How to customise internal doors.

How to customise internal doors.

Here is a picture before we customised the doors.


Ok. Honestly, what are your thoughts on the doors? They functioned well enough, there wasn’t a problem in that respect. Mr Sidestepping-Normal thought that it was a waste of time and hardly a priority to customise the internal doors. I could see his point. We have got far more important things to focus on…but I’m impatient…and I whine until I get my way!

You’ve probably picked up on the vibe that I wasn’t a big fan. I was trying to figure out how we could customise the old doors rather than buy new. There’s no way we could justify buying new doors when we had perfectly good working ones. My biggest problem was the dark colour. It made the space feel small and cramped, plus the flat expanse was lacking any detail or design.

“My biggest problem was the dark colour. It made the space feel small and cramped, plus the flat expanse was lacking any detail or design.”


On a positive note they are very heavy-duty, solid, fire doors and they feel weighty and…well…nice! You know what I mean, don’t you? When something is made properly, there’s a certain satisfaction when it fulfils it’s purpose with ease. These doors have substance and weight behind them and they close with a satisfactory ‘click.’

They didn’t however, fit in with the airy whitewashed look I was going for. If you want, have a look at part 1 of our villa renovation.

I’m very lucky that my dad is a carpenter, so when I came up with some ideas, he was able to guide me on how to achieve ‘the look.’ We conned him here on the guise of a holiday and put him straight to work!

“We conned him here on the guise of a holiday and put him straight to work!”

Playing around with different ideas and measurements.

Let the customising begin…

First of all we removed the doors and I rubbed them down with sandpaper. This creates a ‘key’ on the surface for the new layer of paint to stick to. It’s time consuming and dusty, but if you don’t bother, you will have future problems with the paint chipping off.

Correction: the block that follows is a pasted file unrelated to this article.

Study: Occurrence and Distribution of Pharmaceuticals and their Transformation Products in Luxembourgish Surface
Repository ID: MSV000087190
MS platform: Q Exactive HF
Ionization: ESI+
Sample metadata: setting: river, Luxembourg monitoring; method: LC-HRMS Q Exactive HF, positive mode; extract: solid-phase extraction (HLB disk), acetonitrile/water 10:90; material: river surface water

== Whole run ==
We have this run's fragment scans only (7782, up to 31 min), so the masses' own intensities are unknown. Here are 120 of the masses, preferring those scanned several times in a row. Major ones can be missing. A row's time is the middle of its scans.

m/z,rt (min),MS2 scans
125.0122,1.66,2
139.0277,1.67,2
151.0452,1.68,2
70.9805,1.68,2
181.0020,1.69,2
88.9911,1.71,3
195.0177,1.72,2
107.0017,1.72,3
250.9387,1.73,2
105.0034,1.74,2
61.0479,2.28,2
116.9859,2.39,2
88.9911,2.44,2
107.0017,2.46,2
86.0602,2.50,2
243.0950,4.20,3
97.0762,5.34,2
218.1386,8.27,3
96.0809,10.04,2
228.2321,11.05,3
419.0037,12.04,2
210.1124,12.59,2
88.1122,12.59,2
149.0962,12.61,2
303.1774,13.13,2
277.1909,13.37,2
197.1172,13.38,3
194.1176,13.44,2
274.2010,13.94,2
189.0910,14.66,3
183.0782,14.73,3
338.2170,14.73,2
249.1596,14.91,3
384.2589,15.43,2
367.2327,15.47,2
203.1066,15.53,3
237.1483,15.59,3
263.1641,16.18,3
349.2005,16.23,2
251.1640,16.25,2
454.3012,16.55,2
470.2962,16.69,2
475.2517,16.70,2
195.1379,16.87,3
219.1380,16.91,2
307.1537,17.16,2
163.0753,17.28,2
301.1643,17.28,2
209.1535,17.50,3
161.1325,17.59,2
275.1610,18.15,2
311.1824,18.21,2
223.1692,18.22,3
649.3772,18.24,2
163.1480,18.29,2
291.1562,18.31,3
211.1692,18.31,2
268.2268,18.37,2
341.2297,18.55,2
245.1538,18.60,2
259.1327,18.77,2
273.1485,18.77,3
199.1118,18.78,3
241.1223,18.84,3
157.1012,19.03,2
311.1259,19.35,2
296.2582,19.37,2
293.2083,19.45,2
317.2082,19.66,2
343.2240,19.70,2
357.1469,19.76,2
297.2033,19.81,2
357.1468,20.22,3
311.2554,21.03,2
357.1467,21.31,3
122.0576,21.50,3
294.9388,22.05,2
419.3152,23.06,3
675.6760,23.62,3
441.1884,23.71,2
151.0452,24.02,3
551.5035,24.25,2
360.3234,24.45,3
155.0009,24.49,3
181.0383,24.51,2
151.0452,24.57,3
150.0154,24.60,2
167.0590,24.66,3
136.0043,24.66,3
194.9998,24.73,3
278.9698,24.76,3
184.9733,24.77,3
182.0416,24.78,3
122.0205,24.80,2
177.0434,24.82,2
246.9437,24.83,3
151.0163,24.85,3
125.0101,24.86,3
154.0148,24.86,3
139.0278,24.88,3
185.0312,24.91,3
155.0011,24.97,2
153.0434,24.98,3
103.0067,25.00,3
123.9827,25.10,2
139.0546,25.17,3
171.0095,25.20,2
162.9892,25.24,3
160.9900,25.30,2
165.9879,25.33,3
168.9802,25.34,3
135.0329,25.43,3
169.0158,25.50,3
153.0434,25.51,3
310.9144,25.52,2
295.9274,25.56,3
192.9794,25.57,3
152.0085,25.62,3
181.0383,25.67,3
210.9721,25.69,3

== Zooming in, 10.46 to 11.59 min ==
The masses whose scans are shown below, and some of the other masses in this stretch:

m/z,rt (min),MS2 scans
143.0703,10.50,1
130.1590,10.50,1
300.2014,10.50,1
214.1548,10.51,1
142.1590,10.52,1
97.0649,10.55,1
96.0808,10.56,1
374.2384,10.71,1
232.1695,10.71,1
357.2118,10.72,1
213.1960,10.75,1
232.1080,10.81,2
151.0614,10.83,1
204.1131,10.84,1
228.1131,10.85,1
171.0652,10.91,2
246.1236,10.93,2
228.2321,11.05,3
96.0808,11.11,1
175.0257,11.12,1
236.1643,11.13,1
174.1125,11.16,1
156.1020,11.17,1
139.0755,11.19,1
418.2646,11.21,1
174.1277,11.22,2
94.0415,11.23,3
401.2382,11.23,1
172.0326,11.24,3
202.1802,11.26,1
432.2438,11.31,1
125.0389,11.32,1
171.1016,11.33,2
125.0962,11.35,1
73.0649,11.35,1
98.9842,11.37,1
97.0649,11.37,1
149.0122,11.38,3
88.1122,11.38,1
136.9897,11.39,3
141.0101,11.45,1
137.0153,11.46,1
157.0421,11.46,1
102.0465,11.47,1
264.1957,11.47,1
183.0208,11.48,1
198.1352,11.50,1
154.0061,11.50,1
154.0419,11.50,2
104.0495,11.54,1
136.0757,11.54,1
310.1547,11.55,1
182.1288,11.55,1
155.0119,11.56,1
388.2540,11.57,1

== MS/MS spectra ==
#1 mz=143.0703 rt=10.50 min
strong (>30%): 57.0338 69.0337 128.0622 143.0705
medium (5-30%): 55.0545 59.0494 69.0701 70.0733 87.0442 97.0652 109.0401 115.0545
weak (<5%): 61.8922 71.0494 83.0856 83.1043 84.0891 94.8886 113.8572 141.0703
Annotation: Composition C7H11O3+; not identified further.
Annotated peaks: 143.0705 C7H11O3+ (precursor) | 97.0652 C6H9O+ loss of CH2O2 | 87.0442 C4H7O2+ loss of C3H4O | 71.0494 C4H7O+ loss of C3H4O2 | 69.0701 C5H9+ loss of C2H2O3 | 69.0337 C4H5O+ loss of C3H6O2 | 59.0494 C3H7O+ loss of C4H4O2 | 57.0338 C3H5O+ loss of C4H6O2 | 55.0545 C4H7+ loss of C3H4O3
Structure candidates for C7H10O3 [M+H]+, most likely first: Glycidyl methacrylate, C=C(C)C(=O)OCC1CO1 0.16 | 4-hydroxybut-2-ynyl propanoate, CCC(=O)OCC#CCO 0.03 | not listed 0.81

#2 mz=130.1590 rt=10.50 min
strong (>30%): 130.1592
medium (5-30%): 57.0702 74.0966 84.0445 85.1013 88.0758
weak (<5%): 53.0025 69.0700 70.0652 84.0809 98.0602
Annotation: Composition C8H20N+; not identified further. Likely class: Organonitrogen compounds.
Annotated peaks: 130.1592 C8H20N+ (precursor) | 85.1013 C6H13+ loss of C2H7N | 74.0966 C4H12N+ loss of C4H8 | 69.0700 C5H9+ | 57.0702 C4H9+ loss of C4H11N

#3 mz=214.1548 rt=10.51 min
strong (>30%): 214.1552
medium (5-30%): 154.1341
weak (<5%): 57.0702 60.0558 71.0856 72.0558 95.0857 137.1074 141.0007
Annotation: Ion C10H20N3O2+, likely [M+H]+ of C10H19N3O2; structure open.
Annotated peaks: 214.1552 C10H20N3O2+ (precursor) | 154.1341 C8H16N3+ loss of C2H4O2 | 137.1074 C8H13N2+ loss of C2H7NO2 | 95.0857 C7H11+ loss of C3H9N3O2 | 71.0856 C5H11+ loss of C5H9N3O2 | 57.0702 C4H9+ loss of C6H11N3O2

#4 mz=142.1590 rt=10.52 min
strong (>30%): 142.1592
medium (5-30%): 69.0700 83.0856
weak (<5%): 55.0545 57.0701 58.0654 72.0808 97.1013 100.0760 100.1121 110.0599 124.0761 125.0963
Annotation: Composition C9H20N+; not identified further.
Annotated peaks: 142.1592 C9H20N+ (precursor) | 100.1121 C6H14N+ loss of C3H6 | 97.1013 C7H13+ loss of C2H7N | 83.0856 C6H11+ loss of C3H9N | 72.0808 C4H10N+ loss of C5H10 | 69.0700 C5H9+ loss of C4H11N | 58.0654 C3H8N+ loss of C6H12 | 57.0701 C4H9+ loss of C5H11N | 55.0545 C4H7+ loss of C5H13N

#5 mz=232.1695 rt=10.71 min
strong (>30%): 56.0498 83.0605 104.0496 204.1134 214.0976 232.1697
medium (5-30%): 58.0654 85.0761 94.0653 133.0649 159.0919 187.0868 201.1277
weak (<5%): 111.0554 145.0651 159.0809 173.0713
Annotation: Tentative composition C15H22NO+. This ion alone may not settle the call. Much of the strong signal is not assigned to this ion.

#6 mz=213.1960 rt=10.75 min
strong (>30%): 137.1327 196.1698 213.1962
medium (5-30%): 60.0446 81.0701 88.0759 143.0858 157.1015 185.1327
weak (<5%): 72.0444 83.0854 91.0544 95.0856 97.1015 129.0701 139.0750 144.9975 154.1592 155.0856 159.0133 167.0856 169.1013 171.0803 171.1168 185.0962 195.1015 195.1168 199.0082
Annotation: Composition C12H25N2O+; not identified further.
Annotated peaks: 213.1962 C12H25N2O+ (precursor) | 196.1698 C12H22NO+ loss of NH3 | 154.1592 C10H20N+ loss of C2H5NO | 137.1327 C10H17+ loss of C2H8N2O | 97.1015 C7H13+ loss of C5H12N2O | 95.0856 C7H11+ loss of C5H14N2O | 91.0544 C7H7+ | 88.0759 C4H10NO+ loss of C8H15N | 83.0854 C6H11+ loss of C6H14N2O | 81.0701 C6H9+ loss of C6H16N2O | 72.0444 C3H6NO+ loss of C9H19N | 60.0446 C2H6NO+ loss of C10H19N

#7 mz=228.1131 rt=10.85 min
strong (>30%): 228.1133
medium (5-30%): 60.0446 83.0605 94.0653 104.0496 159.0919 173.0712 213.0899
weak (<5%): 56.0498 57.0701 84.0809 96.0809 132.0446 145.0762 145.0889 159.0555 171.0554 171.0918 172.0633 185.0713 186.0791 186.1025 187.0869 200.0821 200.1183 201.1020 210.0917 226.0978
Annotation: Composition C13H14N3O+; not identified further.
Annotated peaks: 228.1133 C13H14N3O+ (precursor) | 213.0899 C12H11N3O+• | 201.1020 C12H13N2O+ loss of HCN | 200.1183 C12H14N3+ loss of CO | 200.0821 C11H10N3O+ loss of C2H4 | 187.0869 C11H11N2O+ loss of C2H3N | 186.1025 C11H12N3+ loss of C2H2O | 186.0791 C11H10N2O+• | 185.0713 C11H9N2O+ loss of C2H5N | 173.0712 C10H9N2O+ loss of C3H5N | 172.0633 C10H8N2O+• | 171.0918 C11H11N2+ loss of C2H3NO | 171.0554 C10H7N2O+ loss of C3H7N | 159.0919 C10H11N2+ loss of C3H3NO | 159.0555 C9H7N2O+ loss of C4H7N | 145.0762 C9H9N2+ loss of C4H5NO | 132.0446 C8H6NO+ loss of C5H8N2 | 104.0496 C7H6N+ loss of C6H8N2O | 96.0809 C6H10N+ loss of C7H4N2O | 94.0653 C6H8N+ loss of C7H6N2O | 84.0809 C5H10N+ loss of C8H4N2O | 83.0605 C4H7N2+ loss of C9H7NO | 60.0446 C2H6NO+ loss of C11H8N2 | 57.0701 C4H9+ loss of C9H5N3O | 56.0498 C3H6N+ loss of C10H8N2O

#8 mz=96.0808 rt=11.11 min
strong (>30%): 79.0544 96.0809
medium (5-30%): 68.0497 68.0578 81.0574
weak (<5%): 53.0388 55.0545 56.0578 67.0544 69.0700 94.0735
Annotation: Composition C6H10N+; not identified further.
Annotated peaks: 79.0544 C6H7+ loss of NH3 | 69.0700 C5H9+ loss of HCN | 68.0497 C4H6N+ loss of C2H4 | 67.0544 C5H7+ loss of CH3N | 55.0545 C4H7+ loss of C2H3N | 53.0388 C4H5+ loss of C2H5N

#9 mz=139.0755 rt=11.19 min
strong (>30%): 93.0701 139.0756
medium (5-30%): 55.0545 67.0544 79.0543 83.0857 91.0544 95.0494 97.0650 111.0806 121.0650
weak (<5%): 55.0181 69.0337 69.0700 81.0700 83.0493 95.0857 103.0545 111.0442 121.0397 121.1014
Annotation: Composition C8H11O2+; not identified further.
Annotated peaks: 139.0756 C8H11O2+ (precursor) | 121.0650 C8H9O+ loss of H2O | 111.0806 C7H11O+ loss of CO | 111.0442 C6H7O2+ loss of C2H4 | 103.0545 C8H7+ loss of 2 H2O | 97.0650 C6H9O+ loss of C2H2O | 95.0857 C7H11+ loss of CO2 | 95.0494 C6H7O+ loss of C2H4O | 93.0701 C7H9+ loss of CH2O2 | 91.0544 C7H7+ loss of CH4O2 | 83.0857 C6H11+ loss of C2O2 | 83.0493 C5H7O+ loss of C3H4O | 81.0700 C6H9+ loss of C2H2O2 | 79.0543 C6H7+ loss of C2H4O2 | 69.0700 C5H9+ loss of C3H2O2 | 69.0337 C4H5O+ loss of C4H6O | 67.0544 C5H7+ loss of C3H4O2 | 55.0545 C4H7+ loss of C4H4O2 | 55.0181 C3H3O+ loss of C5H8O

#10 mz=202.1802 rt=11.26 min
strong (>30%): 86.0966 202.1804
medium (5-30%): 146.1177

Next, We measured and marked where we wanted the lengths of beading to go. In my head I had a clear picture of how I wanted it to look. I knew I wanted to break up the plain expanse to create panels. I also really like vintage and traditional designs. Luckily my dad is somewhat of a door geek! Although he primarily trained as a carpenter, he’s also a talented lock smith. He’s spent half of his working life inspecting different doors!

“Luckily my dad is somewhat of a door geek! Although he primarily trained as a carpenter, he’s also a talented lock smith. He’s spent half of his working life inspecting different doors! “

He recommended that to achieve the look I wanted, we should make the top panel slightly larger than the bottom panel. Also, he recommended that the very bottom length of beading should sit slightly higher, thus creating a bigger bottom rail than the top and middle rail. When you look at vintage doors, they often have a lager bottom rail and one panel is larger than the other. You wouldn’t imagine that such small details would make much difference, but we played around with different measurements, and of course…he was right! He always is in these situations! It’s far more pleasing on the eye.

Once we had decided on the measurements, my dad cut all of the lengths needed to customise the three internal doors. He created mitres on the corners (45 degree angles) so that the two pieces of beading join neatly at the corners.

Next…

we worked together to glue and tack the lengths of beading. We ran PVA wood glue along each strip and then secured it in place with panel pins. As the panel pins were hammered in, the glue was forced out of the cracks. I used a damp rag to push the excess glue into all of the cracks and crevices. We filled the gaps and cracks so that it would create a more seamless surface for the paint to adhere to.

Once the glue had dried, I applied a water based undercoat. The undercoat paint was specifically for use in conjunction with the top coat paint we were going to use.

After a couple of coats of undercoat, I applied two layers of the top coat. We opted for a durable, spirit based, mat-finish paint for wood. Because it’s spirit based, it has a slight sheen to it, which means that any grime will sit on the surface and you can easily wipe it off.

Because we were customising all three internal doors at the same time, we created a production line. Whilst my dad was pinning the beading in place, I was painting, and whilst I waited for one door to dry, we cracked on with next door.

The end result…

What do you reckon? We are really pleased with the result, it was exactly how I pictured them in my head. Every time I see them I smile because they are now pleasing to the eye. Mr Sidestepping Normal also loves them too. It’s transformed the feeling of the space and it feels much lighter and more airy now.

By choosing to customise the internal doors, we’ve created something beautiful for very little money. Furthermore I got to spend time with my dad and learn some of his tips and secrets:)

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4 thoughts on “How to customise internal doors.

    1. Hiya! We didn’t make any adjustments to the hinges. The changes we made didn’t impede the hinges ability to work, so we just removed the doors to do the work, and then put them back on.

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